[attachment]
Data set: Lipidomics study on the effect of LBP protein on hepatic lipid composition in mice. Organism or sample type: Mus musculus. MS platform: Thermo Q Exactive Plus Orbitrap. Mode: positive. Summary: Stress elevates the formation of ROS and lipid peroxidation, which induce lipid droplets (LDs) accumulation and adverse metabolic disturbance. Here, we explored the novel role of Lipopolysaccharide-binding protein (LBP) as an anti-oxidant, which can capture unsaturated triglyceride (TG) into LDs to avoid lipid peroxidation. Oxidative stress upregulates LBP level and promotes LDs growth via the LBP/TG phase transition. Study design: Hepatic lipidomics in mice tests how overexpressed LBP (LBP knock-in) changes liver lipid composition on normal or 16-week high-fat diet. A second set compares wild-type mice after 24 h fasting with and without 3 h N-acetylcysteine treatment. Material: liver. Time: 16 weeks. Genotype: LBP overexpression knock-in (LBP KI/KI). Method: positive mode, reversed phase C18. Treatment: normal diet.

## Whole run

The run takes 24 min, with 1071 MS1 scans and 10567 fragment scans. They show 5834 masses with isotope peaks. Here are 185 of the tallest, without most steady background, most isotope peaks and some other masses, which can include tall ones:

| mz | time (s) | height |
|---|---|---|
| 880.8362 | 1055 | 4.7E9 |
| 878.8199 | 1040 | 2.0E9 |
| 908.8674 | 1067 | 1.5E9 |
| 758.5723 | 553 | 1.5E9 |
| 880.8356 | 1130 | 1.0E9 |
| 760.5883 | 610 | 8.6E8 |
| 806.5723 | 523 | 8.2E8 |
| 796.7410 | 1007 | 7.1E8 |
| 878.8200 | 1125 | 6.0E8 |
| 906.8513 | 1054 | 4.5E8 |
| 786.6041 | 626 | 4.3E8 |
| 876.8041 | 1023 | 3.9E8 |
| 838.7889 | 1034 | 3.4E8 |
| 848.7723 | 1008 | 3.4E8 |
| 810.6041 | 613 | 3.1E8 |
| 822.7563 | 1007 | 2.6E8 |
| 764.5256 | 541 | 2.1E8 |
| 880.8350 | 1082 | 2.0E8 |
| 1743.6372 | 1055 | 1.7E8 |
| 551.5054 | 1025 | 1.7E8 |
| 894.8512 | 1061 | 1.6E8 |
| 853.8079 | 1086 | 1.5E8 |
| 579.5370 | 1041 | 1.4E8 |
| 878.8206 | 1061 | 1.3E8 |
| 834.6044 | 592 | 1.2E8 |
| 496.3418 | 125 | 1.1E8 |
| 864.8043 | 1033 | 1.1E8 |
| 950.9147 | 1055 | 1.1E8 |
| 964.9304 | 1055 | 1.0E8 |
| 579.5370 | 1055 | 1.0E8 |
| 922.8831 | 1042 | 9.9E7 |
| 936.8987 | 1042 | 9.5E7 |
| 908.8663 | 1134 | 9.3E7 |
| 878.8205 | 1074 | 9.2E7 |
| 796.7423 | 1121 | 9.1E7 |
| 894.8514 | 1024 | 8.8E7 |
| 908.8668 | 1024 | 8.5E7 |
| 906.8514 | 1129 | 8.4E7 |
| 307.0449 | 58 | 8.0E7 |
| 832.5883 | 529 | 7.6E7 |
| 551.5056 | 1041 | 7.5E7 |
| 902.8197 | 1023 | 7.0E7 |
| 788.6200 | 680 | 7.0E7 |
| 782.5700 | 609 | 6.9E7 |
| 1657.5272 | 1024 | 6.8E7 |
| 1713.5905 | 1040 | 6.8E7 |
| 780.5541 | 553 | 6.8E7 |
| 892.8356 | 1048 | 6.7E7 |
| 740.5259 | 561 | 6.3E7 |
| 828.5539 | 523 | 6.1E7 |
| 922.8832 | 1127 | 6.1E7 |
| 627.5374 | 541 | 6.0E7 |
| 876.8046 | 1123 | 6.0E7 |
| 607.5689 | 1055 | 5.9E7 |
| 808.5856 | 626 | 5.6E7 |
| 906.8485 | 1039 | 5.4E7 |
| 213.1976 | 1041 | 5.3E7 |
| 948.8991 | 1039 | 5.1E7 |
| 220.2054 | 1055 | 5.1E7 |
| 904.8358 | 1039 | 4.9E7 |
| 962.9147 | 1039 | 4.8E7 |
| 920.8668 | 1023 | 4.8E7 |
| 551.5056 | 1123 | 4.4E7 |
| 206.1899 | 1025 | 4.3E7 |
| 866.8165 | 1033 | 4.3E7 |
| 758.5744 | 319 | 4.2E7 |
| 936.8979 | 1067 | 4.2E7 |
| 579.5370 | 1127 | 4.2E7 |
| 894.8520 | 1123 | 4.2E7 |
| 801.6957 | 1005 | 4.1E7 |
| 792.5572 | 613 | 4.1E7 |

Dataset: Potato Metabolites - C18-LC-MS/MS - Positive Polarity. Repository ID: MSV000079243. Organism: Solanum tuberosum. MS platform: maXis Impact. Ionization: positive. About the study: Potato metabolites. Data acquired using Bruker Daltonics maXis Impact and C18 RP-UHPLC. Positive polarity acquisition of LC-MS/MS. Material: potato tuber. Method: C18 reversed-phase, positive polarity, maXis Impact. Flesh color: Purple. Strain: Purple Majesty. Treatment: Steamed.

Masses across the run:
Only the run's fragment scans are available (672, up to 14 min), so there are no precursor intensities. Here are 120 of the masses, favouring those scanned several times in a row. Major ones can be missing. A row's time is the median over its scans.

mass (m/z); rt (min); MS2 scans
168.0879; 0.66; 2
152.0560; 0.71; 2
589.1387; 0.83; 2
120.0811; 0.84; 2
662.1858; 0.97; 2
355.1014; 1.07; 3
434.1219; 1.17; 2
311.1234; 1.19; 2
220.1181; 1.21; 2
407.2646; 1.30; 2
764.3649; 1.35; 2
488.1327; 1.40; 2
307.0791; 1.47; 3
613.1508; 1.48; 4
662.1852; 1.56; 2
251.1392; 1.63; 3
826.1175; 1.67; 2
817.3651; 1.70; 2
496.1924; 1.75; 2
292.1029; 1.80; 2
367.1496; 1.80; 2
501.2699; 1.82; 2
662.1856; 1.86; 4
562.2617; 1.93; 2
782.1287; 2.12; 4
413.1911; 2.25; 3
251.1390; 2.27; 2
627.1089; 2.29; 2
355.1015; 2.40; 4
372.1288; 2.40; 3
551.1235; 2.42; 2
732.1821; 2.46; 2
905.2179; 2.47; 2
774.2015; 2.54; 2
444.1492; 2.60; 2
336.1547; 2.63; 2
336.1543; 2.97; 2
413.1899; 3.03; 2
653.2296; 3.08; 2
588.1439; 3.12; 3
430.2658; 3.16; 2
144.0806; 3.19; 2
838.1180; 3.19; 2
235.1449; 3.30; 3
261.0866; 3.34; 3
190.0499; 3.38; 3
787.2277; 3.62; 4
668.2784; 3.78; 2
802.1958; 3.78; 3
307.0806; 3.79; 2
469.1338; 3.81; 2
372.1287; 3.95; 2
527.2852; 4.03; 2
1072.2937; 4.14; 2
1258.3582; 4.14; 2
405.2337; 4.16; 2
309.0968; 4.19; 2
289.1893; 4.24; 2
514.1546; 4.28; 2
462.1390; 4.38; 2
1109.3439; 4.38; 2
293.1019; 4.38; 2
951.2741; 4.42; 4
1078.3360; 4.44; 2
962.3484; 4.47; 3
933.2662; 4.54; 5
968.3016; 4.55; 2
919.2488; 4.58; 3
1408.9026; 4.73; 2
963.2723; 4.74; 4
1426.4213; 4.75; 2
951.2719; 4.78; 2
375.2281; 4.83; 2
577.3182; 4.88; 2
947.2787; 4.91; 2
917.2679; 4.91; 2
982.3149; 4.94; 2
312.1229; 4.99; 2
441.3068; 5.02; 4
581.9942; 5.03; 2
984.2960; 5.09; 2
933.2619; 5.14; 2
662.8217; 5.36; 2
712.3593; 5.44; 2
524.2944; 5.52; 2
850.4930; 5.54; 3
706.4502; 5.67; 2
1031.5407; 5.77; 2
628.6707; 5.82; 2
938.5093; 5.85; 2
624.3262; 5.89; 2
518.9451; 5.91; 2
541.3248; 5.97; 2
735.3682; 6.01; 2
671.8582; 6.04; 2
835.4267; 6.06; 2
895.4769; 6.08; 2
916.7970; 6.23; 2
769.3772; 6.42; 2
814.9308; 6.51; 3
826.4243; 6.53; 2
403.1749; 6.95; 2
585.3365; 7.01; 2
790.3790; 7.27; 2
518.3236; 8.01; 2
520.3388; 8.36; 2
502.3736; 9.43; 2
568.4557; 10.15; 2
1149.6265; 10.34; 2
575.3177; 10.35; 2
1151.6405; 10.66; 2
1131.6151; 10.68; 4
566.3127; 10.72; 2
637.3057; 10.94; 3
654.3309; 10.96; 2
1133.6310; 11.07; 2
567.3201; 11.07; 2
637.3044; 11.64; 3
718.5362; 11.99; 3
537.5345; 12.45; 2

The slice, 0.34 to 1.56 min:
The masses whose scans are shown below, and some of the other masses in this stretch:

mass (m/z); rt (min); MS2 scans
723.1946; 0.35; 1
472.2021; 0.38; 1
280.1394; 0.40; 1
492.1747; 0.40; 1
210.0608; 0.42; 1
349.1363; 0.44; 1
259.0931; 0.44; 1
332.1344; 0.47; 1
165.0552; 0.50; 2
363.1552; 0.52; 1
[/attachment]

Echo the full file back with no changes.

Data set: Lipidomics study on the effect of LBP protein on hepatic lipid composition in mice. Organism or sample type: Mus musculus. MS platform: Thermo Q Exactive Plus Orbitrap. Mode: positive. Summary: Stress elevates the formation of ROS and lipid peroxidation, which induce lipid droplets (LDs) accumulation and adverse metabolic disturbance. Here, we explored the novel role of Lipopolysaccharide-binding protein (LBP) as an anti-oxidant, which can capture unsaturated triglyceride (TG) into LDs to avoid lipid peroxidation. Oxidative stress upregulates LBP level and promotes LDs growth via the LBP/TG phase transition. Study design: Hepatic lipidomics in mice tests how overexpressed LBP (LBP knock-in) changes liver lipid composition on normal or 16-week high-fat diet. A second set compares wild-type mice after 24 h fasting with and without 3 h N-acetylcysteine treatment. Material: liver. Time: 16 weeks. Genotype: LBP overexpression knock-in (LBP KI/KI). Method: positive mode, reversed phase C18. Treatment: normal diet.

## Whole run

The run takes 24 min, with 1071 MS1 scans and 10567 fragment scans. They show 5834 masses with isotope peaks. Here are 185 of the tallest, without most steady background, most isotope peaks and some other masses, which can include tall ones:

| mz | time (s) | height |
|---|---|---|
| 880.8362 | 1055 | 4.7E9 |
| 878.8199 | 1040 | 2.0E9 |
| 908.8674 | 1067 | 1.5E9 |
| 758.5723 | 553 | 1.5E9 |
| 880.8356 | 1130 | 1.0E9 |
| 760.5883 | 610 | 8.6E8 |
| 806.5723 | 523 | 8.2E8 |
| 796.7410 | 1007 | 7.1E8 |
| 878.8200 | 1125 | 6.0E8 |
| 906.8513 | 1054 | 4.5E8 |
| 786.6041 | 626 | 4.3E8 |
| 876.8041 | 1023 | 3.9E8 |
| 838.7889 | 1034 | 3.4E8 |
| 848.7723 | 1008 | 3.4E8 |
| 810.6041 | 613 | 3.1E8 |
| 822.7563 | 1007 | 2.6E8 |
| 764.5256 | 541 | 2.1E8 |
| 880.8350 | 1082 | 2.0E8 |
| 1743.6372 | 1055 | 1.7E8 |
| 551.5054 | 1025 | 1.7E8 |
| 894.8512 | 1061 | 1.6E8 |
| 853.8079 | 1086 | 1.5E8 |
| 579.5370 | 1041 | 1.4E8 |
| 878.8206 | 1061 | 1.3E8 |
| 834.6044 | 592 | 1.2E8 |
| 496.3418 | 125 | 1.1E8 |
| 864.8043 | 1033 | 1.1E8 |
| 950.9147 | 1055 | 1.1E8 |
| 964.9304 | 1055 | 1.0E8 |
| 579.5370 | 1055 | 1.0E8 |
| 922.8831 | 1042 | 9.9E7 |
| 936.8987 | 1042 | 9.5E7 |
| 908.8663 | 1134 | 9.3E7 |
| 878.8205 | 1074 | 9.2E7 |
| 796.7423 | 1121 | 9.1E7 |
| 894.8514 | 1024 | 8.8E7 |
| 908.8668 | 1024 | 8.5E7 |
| 906.8514 | 1129 | 8.4E7 |
| 307.0449 | 58 | 8.0E7 |
| 832.5883 | 529 | 7.6E7 |
| 551.5056 | 1041 | 7.5E7 |
| 902.8197 | 1023 | 7.0E7 |
| 788.6200 | 680 | 7.0E7 |
| 782.5700 | 609 | 6.9E7 |
| 1657.5272 | 1024 | 6.8E7 |
| 1713.5905 | 1040 | 6.8E7 |
| 780.5541 | 553 | 6.8E7 |
| 892.8356 | 1048 | 6.7E7 |
| 740.5259 | 561 | 6.3E7 |
| 828.5539 | 523 | 6.1E7 |
| 922.8832 | 1127 | 6.1E7 |
| 627.5374 | 541 | 6.0E7 |
| 876.8046 | 1123 | 6.0E7 |
| 607.5689 | 1055 | 5.9E7 |
| 808.5856 | 626 | 5.6E7 |
| 906.8485 | 1039 | 5.4E7 |
| 213.1976 | 1041 | 5.3E7 |
| 948.8991 | 1039 | 5.1E7 |
| 220.2054 | 1055 | 5.1E7 |
| 904.8358 | 1039 | 4.9E7 |
| 962.9147 | 1039 | 4.8E7 |
| 920.8668 | 1023 | 4.8E7 |
| 551.5056 | 1123 | 4.4E7 |
| 206.1899 | 1025 | 4.3E7 |
| 866.8165 | 1033 | 4.3E7 |
| 758.5744 | 319 | 4.2E7 |
| 936.8979 | 1067 | 4.2E7 |
| 579.5370 | 1127 | 4.2E7 |
| 894.8520 | 1123 | 4.2E7 |
| 801.6957 | 1005 | 4.1E7 |
| 792.5572 | 613 | 4.1E7 |

Dataset: Potato Metabolites - C18-LC-MS/MS - Positive Polarity. Repository ID: MSV000079243. Organism: Solanum tuberosum. MS platform: maXis Impact. Ionization: positive. About the study: Potato metabolites. Data acquired using Bruker Daltonics maXis Impact and C18 RP-UHPLC. Positive polarity acquisition of LC-MS/MS. Material: potato tuber. Method: C18 reversed-phase, positive polarity, maXis Impact. Flesh color: Purple. Strain: Purple Majesty. Treatment: Steamed.

Masses across the run:
Only the run's fragment scans are available (672, up to 14 min), so there are no precursor intensities. Here are 120 of the masses, favouring those scanned several times in a row. Major ones can be missing. A row's time is the median over its scans.

mass (m/z); rt (min); MS2 scans
168.0879; 0.66; 2
152.0560; 0.71; 2
589.1387; 0.83; 2
120.0811; 0.84; 2
662.1858; 0.97; 2
355.1014; 1.07; 3
434.1219; 1.17; 2
311.1234; 1.19; 2
220.1181; 1.21; 2
407.2646; 1.30; 2
764.3649; 1.35; 2
488.1327; 1.40; 2
307.0791; 1.47; 3
613.1508; 1.48; 4
662.1852; 1.56; 2
251.1392; 1.63; 3
826.1175; 1.67; 2
817.3651; 1.70; 2
496.1924; 1.75; 2
292.1029; 1.80; 2
367.1496; 1.80; 2
501.2699; 1.82; 2
662.1856; 1.86; 4
562.2617; 1.93; 2
782.1287; 2.12; 4
413.1911; 2.25; 3
251.1390; 2.27; 2
627.1089; 2.29; 2
355.1015; 2.40; 4
372.1288; 2.40; 3
551.1235; 2.42; 2
732.1821; 2.46; 2
905.2179; 2.47; 2
774.2015; 2.54; 2
444.1492; 2.60; 2
336.1547; 2.63; 2
336.1543; 2.97; 2
413.1899; 3.03; 2
653.2296; 3.08; 2
588.1439; 3.12; 3
430.2658; 3.16; 2
144.0806; 3.19; 2
838.1180; 3.19; 2
235.1449; 3.30; 3
261.0866; 3.34; 3
190.0499; 3.38; 3
787.2277; 3.62; 4
668.2784; 3.78; 2
802.1958; 3.78; 3
307.0806; 3.79; 2
469.1338; 3.81; 2
372.1287; 3.95; 2
527.2852; 4.03; 2
1072.2937; 4.14; 2
1258.3582; 4.14; 2
405.2337; 4.16; 2
309.0968; 4.19; 2
289.1893; 4.24; 2
514.1546; 4.28; 2
462.1390; 4.38; 2
1109.3439; 4.38; 2
293.1019; 4.38; 2
951.2741; 4.42; 4
1078.3360; 4.44; 2
962.3484; 4.47; 3
933.2662; 4.54; 5
968.3016; 4.55; 2
919.2488; 4.58; 3
1408.9026; 4.73; 2
963.2723; 4.74; 4
1426.4213; 4.75; 2
951.2719; 4.78; 2
375.2281; 4.83; 2
577.3182; 4.88; 2
947.2787; 4.91; 2
917.2679; 4.91; 2
982.3149; 4.94; 2
312.1229; 4.99; 2
441.3068; 5.02; 4
581.9942; 5.03; 2
984.2960; 5.09; 2
933.2619; 5.14; 2
662.8217; 5.36; 2
712.3593; 5.44; 2
524.2944; 5.52; 2
850.4930; 5.54; 3
706.4502; 5.67; 2
1031.5407; 5.77; 2
628.6707; 5.82; 2
938.5093; 5.85; 2
624.3262; 5.89; 2
518.9451; 5.91; 2
541.3248; 5.97; 2
735.3682; 6.01; 2
671.8582; 6.04; 2
835.4267; 6.06; 2
895.4769; 6.08; 2
916.7970; 6.23; 2
769.3772; 6.42; 2
814.9308; 6.51; 3
826.4243; 6.53; 2
403.1749; 6.95; 2
585.3365; 7.01; 2
790.3790; 7.27; 2
518.3236; 8.01; 2
520.3388; 8.36; 2
502.3736; 9.43; 2
568.4557; 10.15; 2
1149.6265; 10.34; 2
575.3177; 10.35; 2
1151.6405; 10.66; 2
1131.6151; 10.68; 4
566.3127; 10.72; 2
637.3057; 10.94; 3
654.3309; 10.96; 2
1133.6310; 11.07; 2
567.3201; 11.07; 2
637.3044; 11.64; 3
718.5362; 11.99; 3
537.5345; 12.45; 2

The slice, 0.34 to 1.56 min:
The masses whose scans are shown below, and some of the other masses in this stretch:

mass (m/z); rt (min); MS2 scans
723.1946; 0.35; 1
472.2021; 0.38; 1
280.1394; 0.40; 1
492.1747; 0.40; 1
210.0608; 0.42; 1
349.1363; 0.44; 1
259.0931; 0.44; 1
332.1344; 0.47; 1
165.0552; 0.50; 2
363.1552; 0.52; 1